Heat storage, insulation

To help maintain a more even temperature, black-painted 5-gallon pails of water are placed in the bed along the south sidewall. These need to be set on short lengths of 2 x 2 lumber, which creates a cold transmission break between the pail and the soil. Because the pail isn’t in contact with the cold soil, the water warms up faster in the sunlight.  I plan to experiment with black painted ½ gallon or gallon plastic milk jugs of water in the center beds.

We loosely cover the inside of the air intake shutter with 6 mil poly so that it will still open and close. Then we cut three flaps, each about 8” x 12”, to let air through. Two of the flaps are cut near the top, one on each half and a third starts several inches below one of the top ones. Each flap is cut into the poly by cutting only the sides and bottom so when air is not coming in, it will hang closed, as shown below.




In late October we surround the hoophouse with a 4-foot-wide strip of leaf/grass mulch that we get from a local landscaper. The mulch is about 18 inches deep next to the hoophouse, tapering out to about a foot deep. Even when compacted by snow, it reduces the frost penetration into the hoophouse.   

Now for some of the major changes we made due to our colder winters. The most significant change was to create a dead air space in all of the walls, doors, vents and roof of the high tunnel. This is a change one makes when replacing the poly. Simply put on two layers and then create a 4-6” air filled space between with a bathroom vent fan or commercial greenhouse fan designed for this. The double-inflated poly reduces heat loss significantly, decreases wind whipping of the poly and facilitates snow removal in the winter.

The endwalls are made of vertical 2 x 4s with 2 feet between. The outside is covered with the normal 6 mil poly. By mid September a single layer of the .75 mil clear poly is attached to the inside with a few staples to temporarily hold it in place.  2x2s are then screwed to the 2 x 4s and this holds the layer of poly in place. A screw every 4 feet is enough. Now another layer of .75 mil clear poly is put over the 2 x 2s. This is attached with a few staples and then held in place with lath nailed to the 2x2s. Three lath nails per lath is enough. Nylon or plastic strapping with ¼” or 3/8” staples can be used instead of the lath. A friend uses old drip tape as the strapping. The result is two dead air spaces in the walls. These two layers of .75 mil plastic generally need to be replaced each year.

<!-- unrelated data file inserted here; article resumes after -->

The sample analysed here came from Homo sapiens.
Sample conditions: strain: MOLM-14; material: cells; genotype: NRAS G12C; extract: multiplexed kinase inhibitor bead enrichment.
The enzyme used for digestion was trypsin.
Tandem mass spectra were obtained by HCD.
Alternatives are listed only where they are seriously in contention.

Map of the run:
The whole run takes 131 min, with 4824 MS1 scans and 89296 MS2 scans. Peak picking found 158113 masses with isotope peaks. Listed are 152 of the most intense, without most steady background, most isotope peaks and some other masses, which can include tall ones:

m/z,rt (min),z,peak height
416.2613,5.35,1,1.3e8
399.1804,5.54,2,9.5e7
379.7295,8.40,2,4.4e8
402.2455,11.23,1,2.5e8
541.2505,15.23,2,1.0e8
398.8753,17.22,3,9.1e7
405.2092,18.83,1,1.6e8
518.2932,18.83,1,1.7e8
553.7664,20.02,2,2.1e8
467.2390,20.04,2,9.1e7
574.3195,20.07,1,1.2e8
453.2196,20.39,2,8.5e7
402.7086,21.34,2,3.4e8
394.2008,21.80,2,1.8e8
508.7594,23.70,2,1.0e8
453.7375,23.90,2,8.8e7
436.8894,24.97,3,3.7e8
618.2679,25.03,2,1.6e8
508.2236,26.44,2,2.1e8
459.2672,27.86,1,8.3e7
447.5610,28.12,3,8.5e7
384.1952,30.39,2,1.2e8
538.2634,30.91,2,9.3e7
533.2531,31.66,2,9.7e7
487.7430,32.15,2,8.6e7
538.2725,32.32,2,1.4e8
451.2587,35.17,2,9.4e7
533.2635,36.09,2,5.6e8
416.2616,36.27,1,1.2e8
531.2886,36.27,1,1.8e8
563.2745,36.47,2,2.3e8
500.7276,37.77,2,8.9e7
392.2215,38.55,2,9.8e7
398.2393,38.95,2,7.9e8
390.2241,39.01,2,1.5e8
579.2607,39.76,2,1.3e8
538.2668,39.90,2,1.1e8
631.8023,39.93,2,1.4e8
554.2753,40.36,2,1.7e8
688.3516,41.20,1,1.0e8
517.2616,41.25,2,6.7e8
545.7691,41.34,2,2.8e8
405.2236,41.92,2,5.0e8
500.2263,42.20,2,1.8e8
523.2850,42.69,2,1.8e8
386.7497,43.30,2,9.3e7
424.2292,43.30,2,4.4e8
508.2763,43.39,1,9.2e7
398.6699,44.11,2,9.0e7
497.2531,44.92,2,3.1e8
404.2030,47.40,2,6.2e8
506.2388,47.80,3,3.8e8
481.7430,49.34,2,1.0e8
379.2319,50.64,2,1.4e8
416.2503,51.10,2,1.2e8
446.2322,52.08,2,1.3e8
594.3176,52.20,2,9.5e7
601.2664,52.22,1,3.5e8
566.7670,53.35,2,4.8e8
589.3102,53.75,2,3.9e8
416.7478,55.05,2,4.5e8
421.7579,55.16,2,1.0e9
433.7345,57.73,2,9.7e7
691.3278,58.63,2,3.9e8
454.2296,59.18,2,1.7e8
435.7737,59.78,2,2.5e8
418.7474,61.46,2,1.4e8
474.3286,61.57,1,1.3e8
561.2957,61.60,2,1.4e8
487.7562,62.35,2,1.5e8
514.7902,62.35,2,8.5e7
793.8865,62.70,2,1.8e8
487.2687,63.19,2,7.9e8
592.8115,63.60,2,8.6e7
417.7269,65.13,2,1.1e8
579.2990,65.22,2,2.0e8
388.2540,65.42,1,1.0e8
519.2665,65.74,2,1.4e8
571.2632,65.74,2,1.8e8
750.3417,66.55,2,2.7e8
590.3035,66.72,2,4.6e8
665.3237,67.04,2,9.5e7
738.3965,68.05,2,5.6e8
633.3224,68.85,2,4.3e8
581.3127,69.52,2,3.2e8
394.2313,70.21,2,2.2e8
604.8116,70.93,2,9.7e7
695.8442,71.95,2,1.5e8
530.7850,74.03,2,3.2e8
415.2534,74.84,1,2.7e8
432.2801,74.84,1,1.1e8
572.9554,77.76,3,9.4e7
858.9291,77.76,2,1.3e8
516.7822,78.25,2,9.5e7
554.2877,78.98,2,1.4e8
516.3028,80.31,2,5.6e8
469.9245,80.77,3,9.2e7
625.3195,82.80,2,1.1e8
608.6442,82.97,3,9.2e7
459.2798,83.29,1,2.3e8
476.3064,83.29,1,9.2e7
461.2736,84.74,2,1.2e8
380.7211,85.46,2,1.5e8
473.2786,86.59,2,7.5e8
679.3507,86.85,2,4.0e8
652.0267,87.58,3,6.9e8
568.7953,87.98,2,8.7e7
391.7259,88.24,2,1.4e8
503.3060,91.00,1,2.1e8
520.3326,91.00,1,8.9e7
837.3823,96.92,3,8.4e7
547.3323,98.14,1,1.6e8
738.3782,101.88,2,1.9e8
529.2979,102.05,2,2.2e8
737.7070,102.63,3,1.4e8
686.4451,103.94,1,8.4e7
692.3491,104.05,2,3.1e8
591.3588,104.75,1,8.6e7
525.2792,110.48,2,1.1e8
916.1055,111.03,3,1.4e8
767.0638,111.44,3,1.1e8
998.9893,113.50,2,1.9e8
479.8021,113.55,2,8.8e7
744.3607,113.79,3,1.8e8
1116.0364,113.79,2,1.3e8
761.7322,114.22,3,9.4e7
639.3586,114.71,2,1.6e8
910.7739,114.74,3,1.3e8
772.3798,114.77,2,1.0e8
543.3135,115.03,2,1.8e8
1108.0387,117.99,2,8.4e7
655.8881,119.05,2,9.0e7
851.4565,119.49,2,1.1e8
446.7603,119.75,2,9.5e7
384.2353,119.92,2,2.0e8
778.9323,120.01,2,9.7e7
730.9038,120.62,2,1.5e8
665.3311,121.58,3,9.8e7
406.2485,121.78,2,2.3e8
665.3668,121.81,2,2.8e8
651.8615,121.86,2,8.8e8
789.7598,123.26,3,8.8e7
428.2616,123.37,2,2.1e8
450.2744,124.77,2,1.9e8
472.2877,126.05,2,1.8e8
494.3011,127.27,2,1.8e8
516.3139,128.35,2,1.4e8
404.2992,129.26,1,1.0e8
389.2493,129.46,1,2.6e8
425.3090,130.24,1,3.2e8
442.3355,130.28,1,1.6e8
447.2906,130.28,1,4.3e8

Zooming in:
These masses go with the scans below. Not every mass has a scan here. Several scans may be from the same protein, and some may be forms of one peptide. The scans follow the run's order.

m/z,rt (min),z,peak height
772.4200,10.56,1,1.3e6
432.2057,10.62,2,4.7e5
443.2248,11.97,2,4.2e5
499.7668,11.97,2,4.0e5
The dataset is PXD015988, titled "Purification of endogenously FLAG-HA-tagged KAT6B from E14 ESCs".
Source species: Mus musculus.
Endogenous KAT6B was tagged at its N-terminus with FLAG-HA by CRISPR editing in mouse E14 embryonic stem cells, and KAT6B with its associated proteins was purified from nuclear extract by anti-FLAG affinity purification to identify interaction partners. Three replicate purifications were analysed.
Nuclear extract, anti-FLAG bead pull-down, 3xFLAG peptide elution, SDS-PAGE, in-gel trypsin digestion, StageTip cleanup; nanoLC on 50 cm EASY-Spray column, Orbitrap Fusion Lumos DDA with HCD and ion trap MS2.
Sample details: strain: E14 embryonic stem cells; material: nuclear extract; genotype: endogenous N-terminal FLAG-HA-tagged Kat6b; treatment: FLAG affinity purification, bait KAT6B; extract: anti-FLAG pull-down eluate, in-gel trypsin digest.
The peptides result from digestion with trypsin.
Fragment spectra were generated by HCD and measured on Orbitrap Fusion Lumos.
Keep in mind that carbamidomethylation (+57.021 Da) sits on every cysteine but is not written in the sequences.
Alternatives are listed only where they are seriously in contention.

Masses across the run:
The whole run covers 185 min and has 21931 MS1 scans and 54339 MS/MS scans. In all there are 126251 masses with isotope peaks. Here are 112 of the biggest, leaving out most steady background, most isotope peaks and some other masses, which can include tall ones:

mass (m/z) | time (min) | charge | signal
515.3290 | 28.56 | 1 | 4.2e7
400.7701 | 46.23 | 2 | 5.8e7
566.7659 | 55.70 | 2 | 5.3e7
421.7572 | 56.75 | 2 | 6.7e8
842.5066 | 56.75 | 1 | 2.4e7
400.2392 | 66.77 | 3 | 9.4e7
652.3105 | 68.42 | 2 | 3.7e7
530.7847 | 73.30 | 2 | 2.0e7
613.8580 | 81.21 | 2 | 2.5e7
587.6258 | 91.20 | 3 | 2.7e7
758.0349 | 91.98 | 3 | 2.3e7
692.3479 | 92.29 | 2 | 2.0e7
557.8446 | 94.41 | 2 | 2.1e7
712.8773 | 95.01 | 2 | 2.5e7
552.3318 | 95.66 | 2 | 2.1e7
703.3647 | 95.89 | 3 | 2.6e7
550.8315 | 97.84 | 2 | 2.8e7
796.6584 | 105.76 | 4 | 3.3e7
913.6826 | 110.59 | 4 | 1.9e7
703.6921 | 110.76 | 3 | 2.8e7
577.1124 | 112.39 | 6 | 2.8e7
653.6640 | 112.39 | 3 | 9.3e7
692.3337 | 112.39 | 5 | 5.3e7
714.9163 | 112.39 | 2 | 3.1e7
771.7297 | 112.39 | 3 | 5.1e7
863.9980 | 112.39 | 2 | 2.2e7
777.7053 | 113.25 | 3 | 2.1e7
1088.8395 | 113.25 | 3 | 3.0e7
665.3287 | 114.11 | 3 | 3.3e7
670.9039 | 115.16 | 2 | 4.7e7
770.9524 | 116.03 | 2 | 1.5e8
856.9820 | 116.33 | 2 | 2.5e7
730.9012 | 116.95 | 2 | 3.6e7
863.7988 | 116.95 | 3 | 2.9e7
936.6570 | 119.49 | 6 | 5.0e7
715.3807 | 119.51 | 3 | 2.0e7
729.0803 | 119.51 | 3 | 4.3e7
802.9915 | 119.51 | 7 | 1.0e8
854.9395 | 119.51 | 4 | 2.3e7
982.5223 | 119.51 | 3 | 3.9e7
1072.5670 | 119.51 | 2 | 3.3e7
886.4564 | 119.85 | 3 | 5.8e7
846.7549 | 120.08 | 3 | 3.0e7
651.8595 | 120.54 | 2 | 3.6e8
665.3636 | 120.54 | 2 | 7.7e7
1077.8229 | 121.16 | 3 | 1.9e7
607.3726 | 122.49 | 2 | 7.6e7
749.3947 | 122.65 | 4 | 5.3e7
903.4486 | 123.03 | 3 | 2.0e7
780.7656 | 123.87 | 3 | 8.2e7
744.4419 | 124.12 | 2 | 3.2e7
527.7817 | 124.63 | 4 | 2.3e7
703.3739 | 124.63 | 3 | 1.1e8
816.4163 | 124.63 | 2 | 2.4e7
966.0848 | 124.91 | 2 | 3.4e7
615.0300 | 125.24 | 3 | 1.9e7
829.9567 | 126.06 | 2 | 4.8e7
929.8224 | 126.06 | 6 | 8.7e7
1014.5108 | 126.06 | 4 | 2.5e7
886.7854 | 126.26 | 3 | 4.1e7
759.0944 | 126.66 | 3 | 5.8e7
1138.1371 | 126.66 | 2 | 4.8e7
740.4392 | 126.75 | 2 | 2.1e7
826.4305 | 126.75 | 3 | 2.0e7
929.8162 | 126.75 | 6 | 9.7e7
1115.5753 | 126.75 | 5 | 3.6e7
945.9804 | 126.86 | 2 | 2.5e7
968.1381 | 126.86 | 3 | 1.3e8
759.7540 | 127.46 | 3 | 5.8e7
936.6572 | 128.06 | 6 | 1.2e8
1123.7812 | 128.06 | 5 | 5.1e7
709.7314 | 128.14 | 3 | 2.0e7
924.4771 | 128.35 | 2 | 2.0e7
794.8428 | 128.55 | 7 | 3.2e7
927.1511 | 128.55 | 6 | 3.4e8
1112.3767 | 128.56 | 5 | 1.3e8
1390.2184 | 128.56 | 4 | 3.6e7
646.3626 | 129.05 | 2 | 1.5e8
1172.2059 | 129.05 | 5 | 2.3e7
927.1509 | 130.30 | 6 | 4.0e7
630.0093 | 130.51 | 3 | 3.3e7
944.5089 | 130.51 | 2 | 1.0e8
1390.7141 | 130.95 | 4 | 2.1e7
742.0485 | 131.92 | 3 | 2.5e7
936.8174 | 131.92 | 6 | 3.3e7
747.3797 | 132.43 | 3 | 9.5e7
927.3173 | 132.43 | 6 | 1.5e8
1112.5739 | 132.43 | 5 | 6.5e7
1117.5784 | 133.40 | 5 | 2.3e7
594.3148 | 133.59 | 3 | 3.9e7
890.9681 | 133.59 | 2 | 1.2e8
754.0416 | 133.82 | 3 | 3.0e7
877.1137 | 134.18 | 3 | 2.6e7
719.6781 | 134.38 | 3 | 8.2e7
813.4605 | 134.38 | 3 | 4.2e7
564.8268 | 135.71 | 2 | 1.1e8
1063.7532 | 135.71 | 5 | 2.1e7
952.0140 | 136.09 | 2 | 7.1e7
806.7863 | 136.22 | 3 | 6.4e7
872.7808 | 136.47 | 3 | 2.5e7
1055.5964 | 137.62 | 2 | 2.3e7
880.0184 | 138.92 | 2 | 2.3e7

hoophouse door


A double door system, shown at right from the inside looking out (with outer door opened to make it more visible in the photo), is made from a full window, regular combination screen door on the outside and a wood-framed screen door on the inside. The inside door is then covered on both sides with pieces of a crystal clear tarp or other high light transmission but durable product to create a dead air space within that door. Ensure that both of these doors are sealed at the frames so that a second dead air space is created between the two doors. These doors must seal well. Also, there should be no air leaks anywhere else.  It is important to have only controlled air exchange.  

The intake shutters and fan shutters closed well, but with only one layer of metal it was a significant cold spot. The single layer of poly mentioned above makes a big difference but to better control the air exchange, we built a 2” x 2” frame which fits around the outside of both intake and fan shutters. They have L metal gusseted corners.  A piece of heavy, nylon reinforced poly then covers the frame. To make a better dead air space covering yet, just add a second 2” x 2” frame and a second piece of poly. Keep both pieces tight so the dead air space is maintained. These are put on after the fans are done running for the day and taken off before fans will run again. Even if they are on only “last thing in the day” to “first thing in the morning” during the coldest days of winter they make a big difference. We keep a ladder by each.  An option to this, which would be less work, more cost and less air exchange control, would be to make an extension to the current shutter frame and add a second motorized shutter on the intake and second shutter on the fan. This second set of shutters should be taken off between mid April and mid October.